LaShon Callahan chats with her friend, Stan Harris, Potentate of Ansar Shrine, Springfield
By Doris Elmore
This is the 28th annual Atwood Apple Dumpling Festival. This year we are honored to salute Stan Harris, Potentate, and the Ansar Shrine of Springfield and have them as Grand Marshals. While we talk about the Shriners, and the good they have done for children and families over the years, this is a story about a lady from Atwood who has experienced their help, love and generosity, LaShon Terril Callahan.
LaShon was born on July 19, 1965, the daughter of Kathy & John Terril Jr. She was a preemie and weighed 3 lbs. She was born at only 6 months with respiratory problems because of being undeveloped. The doctors didn’t think she would survive. She was placed in an incubator and taken by ambulance to Springfield. She wasn’t able to come home until September.
At 9 months old, Kathy noticed something was wrong, LaShon had no balance. They took her to her regular doctor and he sent her to a specialist. She was diagnosed with cerebral palsy. She met the doctors from Children’s Hospital, Springfield at an office in Decatur. At age 2 or 3, LaShon and Kathy weren’t exactly sure of the age, she started Easter Seal therapy at a Children’s Hospital Treatment Center. She was placed in braces and stayed in braces until she was 5 years old.
Pearl Prey of Atwood was a Mason and he was tutoring her dad to be a Mason. They were talking about LaShon and what she had been through. Pearl suggested she go to the Shriner’s Hospital. Pearl got the papers they needed, they filled them out and she was accepted as a patient.
LaShon’s first appointment at Shriner’s Hospital in St. Louis was at age 6. Kathy had just given birth to LaShon’s brother, Chipper and was unable to travel. John and his parents, Lela and John Terril Sr., took LaShon to Shriner’s Hospital in St. Louis for an evaluation. She went every 6 months from that time until she was 17.
At 10 years old, she had her first surgery at Shriners to release muscles to enable her to spread her legs to make it easier to go to the bathroom. She was in a cast with a bar for 3 months.
At age 11 was her second surgery. They clipped hamstring muscles in the back so she could straighten her legs and her foot would go down. She was in a straight leg cast, no bar.
LaShon’s third surgery was at 12 years old to do more correcting of her ankles. All of these surgeries were at Shriner’s Hospital in St. Louis. She has had therapy most all of her life.
Despite LaShon’s many challenges, she wanted to do what she was able to do for others. She participated in the Cystic Fibrosis Bike-A-Thon for two years. She stated, “I know what it is like to have limited mobility so I want to try and help other children.”
You may remember seeing LaShon walk uptown with her walker when she was a teenager with her friend, Angie Moseley.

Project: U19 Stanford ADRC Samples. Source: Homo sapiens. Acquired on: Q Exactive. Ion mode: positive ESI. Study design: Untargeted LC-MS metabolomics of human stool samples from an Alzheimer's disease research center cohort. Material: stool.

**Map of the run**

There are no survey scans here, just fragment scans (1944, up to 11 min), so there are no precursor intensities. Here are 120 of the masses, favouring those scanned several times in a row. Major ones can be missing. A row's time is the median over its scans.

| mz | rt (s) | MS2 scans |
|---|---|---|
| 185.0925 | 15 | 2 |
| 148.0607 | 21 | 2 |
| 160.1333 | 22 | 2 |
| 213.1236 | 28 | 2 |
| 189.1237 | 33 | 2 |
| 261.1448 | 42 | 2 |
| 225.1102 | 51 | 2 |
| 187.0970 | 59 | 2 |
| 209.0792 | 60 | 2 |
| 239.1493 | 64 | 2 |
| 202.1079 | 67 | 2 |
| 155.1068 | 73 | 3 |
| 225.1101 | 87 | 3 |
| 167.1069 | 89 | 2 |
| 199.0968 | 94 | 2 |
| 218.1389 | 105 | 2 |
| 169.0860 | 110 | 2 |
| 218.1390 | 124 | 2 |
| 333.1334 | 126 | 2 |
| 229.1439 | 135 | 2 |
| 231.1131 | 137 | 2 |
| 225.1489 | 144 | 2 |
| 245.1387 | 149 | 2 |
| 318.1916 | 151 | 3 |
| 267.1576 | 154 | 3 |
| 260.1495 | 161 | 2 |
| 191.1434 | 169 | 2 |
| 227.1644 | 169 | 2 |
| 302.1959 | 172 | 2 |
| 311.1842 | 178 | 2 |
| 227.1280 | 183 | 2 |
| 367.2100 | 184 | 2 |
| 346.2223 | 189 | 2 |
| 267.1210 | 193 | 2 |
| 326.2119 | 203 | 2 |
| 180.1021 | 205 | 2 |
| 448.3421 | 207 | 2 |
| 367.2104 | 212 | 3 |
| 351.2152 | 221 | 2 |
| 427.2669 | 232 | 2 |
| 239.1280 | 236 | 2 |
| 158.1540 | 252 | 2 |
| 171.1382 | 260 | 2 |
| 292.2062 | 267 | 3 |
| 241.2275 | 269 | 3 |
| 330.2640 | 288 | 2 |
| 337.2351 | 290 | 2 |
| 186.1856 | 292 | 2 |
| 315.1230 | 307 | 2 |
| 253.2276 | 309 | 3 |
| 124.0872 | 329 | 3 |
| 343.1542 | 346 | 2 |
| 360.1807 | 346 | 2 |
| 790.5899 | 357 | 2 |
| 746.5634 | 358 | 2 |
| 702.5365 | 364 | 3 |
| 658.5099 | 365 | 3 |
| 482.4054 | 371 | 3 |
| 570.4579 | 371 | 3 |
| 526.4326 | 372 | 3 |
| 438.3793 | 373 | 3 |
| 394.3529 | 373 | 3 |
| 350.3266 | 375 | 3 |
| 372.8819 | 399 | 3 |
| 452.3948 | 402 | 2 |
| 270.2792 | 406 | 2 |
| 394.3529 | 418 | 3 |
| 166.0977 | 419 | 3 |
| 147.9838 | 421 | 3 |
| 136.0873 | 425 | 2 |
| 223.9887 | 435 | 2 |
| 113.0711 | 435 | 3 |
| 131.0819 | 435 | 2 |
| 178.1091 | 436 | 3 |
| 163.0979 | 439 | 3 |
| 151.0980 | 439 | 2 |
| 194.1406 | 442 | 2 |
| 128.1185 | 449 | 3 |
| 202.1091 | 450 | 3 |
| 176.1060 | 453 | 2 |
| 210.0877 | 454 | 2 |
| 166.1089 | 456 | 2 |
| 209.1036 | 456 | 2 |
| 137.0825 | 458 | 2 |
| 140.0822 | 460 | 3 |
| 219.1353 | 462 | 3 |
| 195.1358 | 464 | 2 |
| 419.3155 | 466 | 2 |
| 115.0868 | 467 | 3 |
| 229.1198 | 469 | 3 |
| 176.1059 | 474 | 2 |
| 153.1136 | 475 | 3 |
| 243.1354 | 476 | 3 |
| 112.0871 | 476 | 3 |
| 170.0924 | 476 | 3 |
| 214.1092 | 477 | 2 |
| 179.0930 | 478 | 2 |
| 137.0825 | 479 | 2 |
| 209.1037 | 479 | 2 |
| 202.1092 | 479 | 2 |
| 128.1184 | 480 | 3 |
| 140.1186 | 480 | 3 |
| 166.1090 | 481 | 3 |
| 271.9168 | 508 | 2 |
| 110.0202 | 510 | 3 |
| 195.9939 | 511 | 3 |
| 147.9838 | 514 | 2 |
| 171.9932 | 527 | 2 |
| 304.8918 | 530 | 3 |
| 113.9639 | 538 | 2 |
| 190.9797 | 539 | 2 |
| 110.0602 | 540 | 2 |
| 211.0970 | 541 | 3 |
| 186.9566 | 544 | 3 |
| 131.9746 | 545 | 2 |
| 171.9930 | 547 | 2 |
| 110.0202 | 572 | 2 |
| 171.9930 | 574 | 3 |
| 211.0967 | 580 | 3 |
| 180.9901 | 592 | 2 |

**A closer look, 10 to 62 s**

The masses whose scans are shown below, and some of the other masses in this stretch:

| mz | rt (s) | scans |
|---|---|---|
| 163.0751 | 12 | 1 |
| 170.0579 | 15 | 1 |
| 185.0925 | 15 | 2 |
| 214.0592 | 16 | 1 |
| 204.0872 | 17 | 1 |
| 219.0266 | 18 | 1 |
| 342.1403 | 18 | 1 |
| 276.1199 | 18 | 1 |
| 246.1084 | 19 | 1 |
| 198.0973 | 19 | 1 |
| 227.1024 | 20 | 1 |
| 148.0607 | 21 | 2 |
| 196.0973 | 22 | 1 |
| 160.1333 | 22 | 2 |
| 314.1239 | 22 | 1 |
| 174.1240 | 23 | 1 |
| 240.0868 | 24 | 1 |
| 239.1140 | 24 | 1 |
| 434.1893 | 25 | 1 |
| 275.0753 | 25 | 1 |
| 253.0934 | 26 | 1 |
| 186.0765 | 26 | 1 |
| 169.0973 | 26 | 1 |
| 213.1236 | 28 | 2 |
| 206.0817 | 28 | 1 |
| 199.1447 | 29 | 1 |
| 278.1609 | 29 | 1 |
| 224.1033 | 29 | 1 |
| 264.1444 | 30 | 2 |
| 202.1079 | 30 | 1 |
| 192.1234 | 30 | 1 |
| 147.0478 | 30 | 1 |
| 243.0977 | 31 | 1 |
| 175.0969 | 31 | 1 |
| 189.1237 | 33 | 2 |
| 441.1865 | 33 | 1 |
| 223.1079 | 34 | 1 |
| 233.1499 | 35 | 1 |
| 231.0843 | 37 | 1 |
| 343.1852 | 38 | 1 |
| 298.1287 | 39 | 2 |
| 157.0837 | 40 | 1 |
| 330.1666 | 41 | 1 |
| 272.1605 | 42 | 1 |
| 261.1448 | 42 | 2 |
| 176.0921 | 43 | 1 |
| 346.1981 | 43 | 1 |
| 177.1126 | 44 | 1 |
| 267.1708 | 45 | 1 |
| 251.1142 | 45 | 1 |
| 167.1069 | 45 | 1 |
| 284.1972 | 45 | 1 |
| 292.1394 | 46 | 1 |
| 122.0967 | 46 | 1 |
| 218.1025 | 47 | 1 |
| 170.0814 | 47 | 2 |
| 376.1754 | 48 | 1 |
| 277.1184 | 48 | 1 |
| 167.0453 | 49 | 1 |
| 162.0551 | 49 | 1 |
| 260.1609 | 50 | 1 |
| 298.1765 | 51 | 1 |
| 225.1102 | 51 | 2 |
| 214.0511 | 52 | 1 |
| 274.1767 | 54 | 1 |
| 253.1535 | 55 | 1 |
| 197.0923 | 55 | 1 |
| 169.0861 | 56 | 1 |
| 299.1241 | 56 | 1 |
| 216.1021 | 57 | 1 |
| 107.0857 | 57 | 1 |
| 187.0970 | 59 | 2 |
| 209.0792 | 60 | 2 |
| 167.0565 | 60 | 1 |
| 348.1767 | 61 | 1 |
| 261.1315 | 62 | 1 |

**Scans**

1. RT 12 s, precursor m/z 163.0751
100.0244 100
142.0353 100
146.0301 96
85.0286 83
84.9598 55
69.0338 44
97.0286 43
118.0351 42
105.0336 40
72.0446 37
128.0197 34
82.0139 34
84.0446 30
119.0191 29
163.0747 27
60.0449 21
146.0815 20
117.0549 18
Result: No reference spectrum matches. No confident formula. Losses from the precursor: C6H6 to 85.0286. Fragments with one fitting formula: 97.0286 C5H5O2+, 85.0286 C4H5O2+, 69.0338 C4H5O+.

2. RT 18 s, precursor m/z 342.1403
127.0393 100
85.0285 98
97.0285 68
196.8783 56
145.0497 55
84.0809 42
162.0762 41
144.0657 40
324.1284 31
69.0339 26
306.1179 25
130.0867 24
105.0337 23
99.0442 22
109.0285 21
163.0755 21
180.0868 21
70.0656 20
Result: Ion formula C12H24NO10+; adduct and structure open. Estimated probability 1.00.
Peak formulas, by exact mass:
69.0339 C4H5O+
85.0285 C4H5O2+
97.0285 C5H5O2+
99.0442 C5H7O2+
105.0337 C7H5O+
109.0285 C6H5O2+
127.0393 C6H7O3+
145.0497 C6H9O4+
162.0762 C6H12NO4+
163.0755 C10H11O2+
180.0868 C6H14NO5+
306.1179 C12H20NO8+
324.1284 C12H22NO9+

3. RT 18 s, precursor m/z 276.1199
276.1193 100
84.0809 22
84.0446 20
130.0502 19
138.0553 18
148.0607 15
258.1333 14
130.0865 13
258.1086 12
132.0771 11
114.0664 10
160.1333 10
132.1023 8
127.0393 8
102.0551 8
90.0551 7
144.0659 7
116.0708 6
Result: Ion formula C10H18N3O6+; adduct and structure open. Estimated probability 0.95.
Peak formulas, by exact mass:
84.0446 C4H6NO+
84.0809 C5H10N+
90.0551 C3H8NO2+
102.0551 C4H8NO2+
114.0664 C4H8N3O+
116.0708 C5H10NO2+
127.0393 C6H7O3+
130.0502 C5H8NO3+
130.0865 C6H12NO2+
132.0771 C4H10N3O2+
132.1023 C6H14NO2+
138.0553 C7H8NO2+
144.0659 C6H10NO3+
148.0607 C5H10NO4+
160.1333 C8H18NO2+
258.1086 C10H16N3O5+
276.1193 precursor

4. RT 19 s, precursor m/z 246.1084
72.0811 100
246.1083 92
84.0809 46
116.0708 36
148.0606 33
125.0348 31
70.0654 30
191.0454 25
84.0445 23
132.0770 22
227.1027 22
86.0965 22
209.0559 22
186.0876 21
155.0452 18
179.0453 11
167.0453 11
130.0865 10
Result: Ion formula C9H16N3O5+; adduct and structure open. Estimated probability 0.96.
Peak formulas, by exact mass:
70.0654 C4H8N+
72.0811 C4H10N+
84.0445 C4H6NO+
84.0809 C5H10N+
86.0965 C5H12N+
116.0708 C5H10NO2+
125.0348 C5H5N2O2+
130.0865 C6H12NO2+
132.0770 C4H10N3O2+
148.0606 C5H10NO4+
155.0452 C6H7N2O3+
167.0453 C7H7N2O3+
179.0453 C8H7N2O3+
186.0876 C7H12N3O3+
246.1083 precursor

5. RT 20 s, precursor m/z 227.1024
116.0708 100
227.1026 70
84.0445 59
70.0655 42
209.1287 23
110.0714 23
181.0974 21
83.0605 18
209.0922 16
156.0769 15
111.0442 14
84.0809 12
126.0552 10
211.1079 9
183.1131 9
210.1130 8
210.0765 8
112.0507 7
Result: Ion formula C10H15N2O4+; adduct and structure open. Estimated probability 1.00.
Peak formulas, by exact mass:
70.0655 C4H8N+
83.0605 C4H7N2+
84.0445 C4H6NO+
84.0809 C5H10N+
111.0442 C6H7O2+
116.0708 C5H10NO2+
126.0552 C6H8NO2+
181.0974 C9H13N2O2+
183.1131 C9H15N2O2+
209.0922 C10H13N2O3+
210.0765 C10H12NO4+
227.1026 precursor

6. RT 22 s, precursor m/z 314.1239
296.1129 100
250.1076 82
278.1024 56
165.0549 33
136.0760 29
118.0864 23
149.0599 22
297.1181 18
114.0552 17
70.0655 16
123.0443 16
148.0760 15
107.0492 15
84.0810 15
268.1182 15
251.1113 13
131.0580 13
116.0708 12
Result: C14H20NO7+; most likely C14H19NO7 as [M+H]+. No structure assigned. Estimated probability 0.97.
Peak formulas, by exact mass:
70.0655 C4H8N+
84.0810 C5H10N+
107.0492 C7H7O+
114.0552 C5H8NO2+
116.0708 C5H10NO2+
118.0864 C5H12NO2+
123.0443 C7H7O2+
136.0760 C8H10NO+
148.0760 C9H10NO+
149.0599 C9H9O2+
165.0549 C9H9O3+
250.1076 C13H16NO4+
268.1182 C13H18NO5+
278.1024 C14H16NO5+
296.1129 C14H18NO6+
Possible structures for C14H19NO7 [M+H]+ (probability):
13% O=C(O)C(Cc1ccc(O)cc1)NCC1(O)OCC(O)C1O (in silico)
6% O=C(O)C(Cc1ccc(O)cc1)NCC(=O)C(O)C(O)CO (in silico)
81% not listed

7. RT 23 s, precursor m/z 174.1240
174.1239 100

LaShon graduated from McArthur High School in Decatur in 1983 and attended Parkland College for accounting. That is when she got her first electric wheel chair. She has graduated to more comfortable upscale models over the years.
LaShon has never been able to walk without assistance. She said things were much different 57 years ago. There are so many new accomplishments now to help children. But LaShon did survive despite all obstacles. She was a fighter then and has been all her life.
When asked to give a statement about her experience with Shriners Hospital LaShon answered, “They do wonderful things. I will never forget about the Surgical Fairies. When we (the children) would wake up after surgery, there was a small gift in our bed. You were excited because one of the Surgical Fairies had been there. Everyone made you feel so special. I knew I was in good hands. I will always support the Shriners.” LaShon continued, “They ask me to help a small boy and entertain him because he was scared. While I was helping him, it was helping me too. When I was at Shriner’s Hospital, they were my family when my parents weren’t there.”
Kathy & John gave a parent’s view of Shriner’s Hospital, “Probably the hardest thing for us was not being able to stay when our child was going to have surgery. At that time parents were not allowed to stay. It is so much different today. We will always be grateful for the doctors and nurses at Shriners taking care of our child when we couldn’t be there. We did a lot of praying.”
LaShon tears up a little when talking about Shriner’s Hospital because it was so important in her life. She had to be brave and strong to make it through surgical times when her mother and dad could not be there. She looks back on those times and while she has had a difficult life (and her parents too), she has made the best of it. She has a contagious laugh and loves people. She lived to tell her story through tears and smiles. She is one tough lady and Shriner’s Hospital has helped to make her that way.